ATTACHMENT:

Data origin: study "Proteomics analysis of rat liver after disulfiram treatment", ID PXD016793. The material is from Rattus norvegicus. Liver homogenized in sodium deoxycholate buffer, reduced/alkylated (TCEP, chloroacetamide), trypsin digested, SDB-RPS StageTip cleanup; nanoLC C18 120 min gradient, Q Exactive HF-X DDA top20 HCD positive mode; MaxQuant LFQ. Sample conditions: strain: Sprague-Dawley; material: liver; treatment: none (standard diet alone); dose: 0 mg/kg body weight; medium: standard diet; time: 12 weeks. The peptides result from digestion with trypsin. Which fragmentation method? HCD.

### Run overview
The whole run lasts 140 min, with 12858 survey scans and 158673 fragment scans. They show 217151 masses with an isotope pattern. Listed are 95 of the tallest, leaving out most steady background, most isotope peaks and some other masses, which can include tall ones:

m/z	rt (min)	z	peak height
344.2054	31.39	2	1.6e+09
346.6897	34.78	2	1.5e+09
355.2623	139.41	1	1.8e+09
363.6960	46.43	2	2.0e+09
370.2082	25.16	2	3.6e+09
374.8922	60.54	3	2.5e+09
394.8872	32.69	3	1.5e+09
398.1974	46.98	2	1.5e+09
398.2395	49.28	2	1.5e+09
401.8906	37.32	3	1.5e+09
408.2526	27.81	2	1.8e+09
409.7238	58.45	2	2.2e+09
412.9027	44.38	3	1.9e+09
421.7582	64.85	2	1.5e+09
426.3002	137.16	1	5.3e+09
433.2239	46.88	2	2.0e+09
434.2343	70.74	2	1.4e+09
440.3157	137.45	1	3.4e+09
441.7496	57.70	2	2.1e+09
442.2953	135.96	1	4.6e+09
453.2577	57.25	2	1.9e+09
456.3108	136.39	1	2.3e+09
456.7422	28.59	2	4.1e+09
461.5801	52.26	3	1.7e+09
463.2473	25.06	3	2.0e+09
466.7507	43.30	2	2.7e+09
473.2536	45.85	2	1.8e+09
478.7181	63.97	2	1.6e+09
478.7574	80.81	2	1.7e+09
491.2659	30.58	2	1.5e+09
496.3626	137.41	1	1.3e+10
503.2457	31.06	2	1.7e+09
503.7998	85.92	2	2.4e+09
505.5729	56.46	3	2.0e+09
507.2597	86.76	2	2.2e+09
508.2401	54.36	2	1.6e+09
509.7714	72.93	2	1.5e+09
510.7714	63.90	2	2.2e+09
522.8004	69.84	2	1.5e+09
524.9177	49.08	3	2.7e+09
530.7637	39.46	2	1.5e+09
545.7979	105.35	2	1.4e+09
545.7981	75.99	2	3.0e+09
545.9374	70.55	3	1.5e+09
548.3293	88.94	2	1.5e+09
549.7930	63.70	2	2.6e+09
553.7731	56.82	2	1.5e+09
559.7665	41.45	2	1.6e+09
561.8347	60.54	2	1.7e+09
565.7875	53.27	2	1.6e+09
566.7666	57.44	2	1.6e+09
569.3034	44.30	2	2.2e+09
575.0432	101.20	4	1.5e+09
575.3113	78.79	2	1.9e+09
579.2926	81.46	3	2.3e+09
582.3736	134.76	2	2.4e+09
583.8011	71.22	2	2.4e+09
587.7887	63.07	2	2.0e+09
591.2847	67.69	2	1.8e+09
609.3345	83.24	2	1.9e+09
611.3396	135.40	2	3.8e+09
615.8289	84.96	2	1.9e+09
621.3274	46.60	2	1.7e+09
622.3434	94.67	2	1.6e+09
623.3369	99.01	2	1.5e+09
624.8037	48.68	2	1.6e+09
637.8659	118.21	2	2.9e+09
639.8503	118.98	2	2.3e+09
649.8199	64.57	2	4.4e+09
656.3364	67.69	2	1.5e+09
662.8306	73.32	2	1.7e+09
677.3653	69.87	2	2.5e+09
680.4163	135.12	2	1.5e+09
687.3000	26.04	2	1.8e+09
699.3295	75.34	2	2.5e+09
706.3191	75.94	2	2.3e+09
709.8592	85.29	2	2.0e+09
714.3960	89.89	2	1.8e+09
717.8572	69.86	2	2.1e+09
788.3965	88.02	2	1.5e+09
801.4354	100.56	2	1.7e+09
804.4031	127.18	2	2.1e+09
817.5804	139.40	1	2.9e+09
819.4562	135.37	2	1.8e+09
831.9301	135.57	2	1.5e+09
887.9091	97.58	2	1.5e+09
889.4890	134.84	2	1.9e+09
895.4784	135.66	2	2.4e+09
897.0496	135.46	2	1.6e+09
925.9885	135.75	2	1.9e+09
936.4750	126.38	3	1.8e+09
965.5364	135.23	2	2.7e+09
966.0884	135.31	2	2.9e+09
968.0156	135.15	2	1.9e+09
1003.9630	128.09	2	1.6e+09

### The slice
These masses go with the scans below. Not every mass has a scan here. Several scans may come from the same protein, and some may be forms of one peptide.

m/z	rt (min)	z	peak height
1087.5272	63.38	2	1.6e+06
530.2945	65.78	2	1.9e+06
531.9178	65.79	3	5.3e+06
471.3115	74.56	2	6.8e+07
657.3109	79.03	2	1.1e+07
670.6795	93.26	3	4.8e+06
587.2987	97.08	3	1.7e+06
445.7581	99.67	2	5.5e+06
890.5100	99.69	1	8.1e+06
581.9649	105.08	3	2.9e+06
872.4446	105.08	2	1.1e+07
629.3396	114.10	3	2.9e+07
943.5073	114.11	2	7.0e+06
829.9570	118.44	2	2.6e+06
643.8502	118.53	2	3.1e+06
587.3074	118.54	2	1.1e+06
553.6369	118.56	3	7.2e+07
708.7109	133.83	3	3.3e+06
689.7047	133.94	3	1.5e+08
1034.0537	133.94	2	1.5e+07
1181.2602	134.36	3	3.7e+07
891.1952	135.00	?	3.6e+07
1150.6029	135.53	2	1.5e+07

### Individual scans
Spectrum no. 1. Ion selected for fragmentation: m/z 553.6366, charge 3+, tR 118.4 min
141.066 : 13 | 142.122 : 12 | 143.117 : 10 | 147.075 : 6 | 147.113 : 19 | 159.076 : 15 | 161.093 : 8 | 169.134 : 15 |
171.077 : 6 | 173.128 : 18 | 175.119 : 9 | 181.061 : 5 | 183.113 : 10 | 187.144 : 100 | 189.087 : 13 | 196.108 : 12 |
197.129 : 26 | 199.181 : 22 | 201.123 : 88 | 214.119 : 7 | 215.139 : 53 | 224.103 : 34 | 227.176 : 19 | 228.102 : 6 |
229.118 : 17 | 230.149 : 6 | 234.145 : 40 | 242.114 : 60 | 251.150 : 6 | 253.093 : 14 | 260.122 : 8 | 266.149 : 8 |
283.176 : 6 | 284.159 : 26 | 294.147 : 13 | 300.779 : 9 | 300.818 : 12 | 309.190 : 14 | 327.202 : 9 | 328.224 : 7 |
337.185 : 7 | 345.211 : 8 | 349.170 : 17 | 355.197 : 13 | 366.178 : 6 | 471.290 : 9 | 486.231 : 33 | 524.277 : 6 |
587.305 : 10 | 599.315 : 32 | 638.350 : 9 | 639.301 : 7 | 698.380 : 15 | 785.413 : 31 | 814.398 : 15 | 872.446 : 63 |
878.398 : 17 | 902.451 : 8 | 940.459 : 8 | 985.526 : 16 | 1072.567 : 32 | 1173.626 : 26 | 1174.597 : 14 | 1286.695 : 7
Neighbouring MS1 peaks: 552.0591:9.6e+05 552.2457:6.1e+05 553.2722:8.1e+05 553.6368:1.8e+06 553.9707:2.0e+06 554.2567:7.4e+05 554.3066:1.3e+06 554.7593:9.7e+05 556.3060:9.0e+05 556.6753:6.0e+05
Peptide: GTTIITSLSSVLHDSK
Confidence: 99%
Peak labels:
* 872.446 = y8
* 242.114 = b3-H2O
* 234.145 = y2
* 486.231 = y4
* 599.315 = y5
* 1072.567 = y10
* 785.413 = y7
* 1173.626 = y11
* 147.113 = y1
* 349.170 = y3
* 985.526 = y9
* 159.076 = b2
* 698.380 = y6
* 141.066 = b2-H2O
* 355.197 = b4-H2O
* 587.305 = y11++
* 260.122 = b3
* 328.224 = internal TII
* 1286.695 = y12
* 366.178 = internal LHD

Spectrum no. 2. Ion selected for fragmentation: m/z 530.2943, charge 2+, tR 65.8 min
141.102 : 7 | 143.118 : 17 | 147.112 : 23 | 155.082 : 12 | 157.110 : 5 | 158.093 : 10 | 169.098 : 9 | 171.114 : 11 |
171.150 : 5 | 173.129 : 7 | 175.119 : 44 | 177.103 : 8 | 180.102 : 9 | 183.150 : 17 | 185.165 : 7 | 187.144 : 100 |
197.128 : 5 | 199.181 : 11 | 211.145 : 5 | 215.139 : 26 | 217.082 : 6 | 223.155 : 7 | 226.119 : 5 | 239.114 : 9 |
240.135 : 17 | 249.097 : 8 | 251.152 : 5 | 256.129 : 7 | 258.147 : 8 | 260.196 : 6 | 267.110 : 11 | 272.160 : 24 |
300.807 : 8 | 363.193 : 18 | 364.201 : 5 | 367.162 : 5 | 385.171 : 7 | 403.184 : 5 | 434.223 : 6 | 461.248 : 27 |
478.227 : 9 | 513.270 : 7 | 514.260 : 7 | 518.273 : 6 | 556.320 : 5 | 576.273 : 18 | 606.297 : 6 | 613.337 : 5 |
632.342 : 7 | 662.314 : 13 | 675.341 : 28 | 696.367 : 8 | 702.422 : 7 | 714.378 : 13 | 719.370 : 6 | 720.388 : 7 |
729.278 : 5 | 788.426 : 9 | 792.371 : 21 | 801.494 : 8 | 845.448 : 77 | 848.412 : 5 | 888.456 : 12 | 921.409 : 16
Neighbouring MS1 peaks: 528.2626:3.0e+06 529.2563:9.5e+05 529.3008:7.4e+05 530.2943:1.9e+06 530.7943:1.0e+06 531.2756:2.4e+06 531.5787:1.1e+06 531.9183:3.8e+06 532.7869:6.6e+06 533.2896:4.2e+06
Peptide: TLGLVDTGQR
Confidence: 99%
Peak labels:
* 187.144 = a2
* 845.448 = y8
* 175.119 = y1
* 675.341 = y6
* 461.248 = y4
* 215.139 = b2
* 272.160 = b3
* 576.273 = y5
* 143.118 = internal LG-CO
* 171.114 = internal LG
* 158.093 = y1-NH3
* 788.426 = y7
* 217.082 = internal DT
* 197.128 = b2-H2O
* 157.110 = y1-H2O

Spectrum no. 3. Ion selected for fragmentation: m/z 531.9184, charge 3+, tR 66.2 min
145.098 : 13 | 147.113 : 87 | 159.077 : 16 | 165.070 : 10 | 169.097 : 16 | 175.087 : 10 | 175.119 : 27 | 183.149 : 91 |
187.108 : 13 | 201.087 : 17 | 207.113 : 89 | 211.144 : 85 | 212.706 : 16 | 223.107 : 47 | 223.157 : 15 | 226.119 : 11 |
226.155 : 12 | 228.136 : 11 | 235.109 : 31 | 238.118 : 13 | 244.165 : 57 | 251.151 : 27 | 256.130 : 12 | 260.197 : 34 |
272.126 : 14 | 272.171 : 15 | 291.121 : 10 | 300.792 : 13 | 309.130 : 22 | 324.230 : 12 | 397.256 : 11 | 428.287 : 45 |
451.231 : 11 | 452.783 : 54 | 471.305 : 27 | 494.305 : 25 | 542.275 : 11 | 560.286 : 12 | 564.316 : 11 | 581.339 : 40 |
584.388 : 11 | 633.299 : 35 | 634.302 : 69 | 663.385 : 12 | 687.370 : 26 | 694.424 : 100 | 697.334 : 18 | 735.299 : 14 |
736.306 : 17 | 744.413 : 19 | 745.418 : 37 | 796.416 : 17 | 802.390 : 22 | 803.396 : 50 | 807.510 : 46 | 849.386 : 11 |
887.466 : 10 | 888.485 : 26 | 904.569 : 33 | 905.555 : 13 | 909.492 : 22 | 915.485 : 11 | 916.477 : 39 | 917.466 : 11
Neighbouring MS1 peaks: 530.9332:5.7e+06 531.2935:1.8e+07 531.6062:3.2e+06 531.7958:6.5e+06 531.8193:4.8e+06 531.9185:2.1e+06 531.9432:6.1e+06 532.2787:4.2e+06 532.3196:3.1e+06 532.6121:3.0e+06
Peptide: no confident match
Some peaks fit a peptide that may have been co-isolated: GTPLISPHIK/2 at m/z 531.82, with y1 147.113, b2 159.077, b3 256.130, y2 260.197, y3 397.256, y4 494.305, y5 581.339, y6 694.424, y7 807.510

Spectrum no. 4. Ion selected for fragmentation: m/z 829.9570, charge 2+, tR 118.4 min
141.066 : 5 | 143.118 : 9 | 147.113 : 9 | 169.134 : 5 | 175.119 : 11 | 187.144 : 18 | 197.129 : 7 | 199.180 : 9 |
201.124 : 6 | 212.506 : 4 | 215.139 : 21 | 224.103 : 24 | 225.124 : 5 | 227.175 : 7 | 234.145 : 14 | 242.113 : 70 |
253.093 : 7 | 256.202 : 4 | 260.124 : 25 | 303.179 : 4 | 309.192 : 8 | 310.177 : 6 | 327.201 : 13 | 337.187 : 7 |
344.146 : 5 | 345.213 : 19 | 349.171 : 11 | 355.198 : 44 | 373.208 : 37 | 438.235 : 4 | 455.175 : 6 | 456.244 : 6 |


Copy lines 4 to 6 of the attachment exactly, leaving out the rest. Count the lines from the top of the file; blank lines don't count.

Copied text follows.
m/z	rt (min)	z	peak height
344.2054	31.39	2	1.6e+09
346.6897	34.78	2	1.5e+09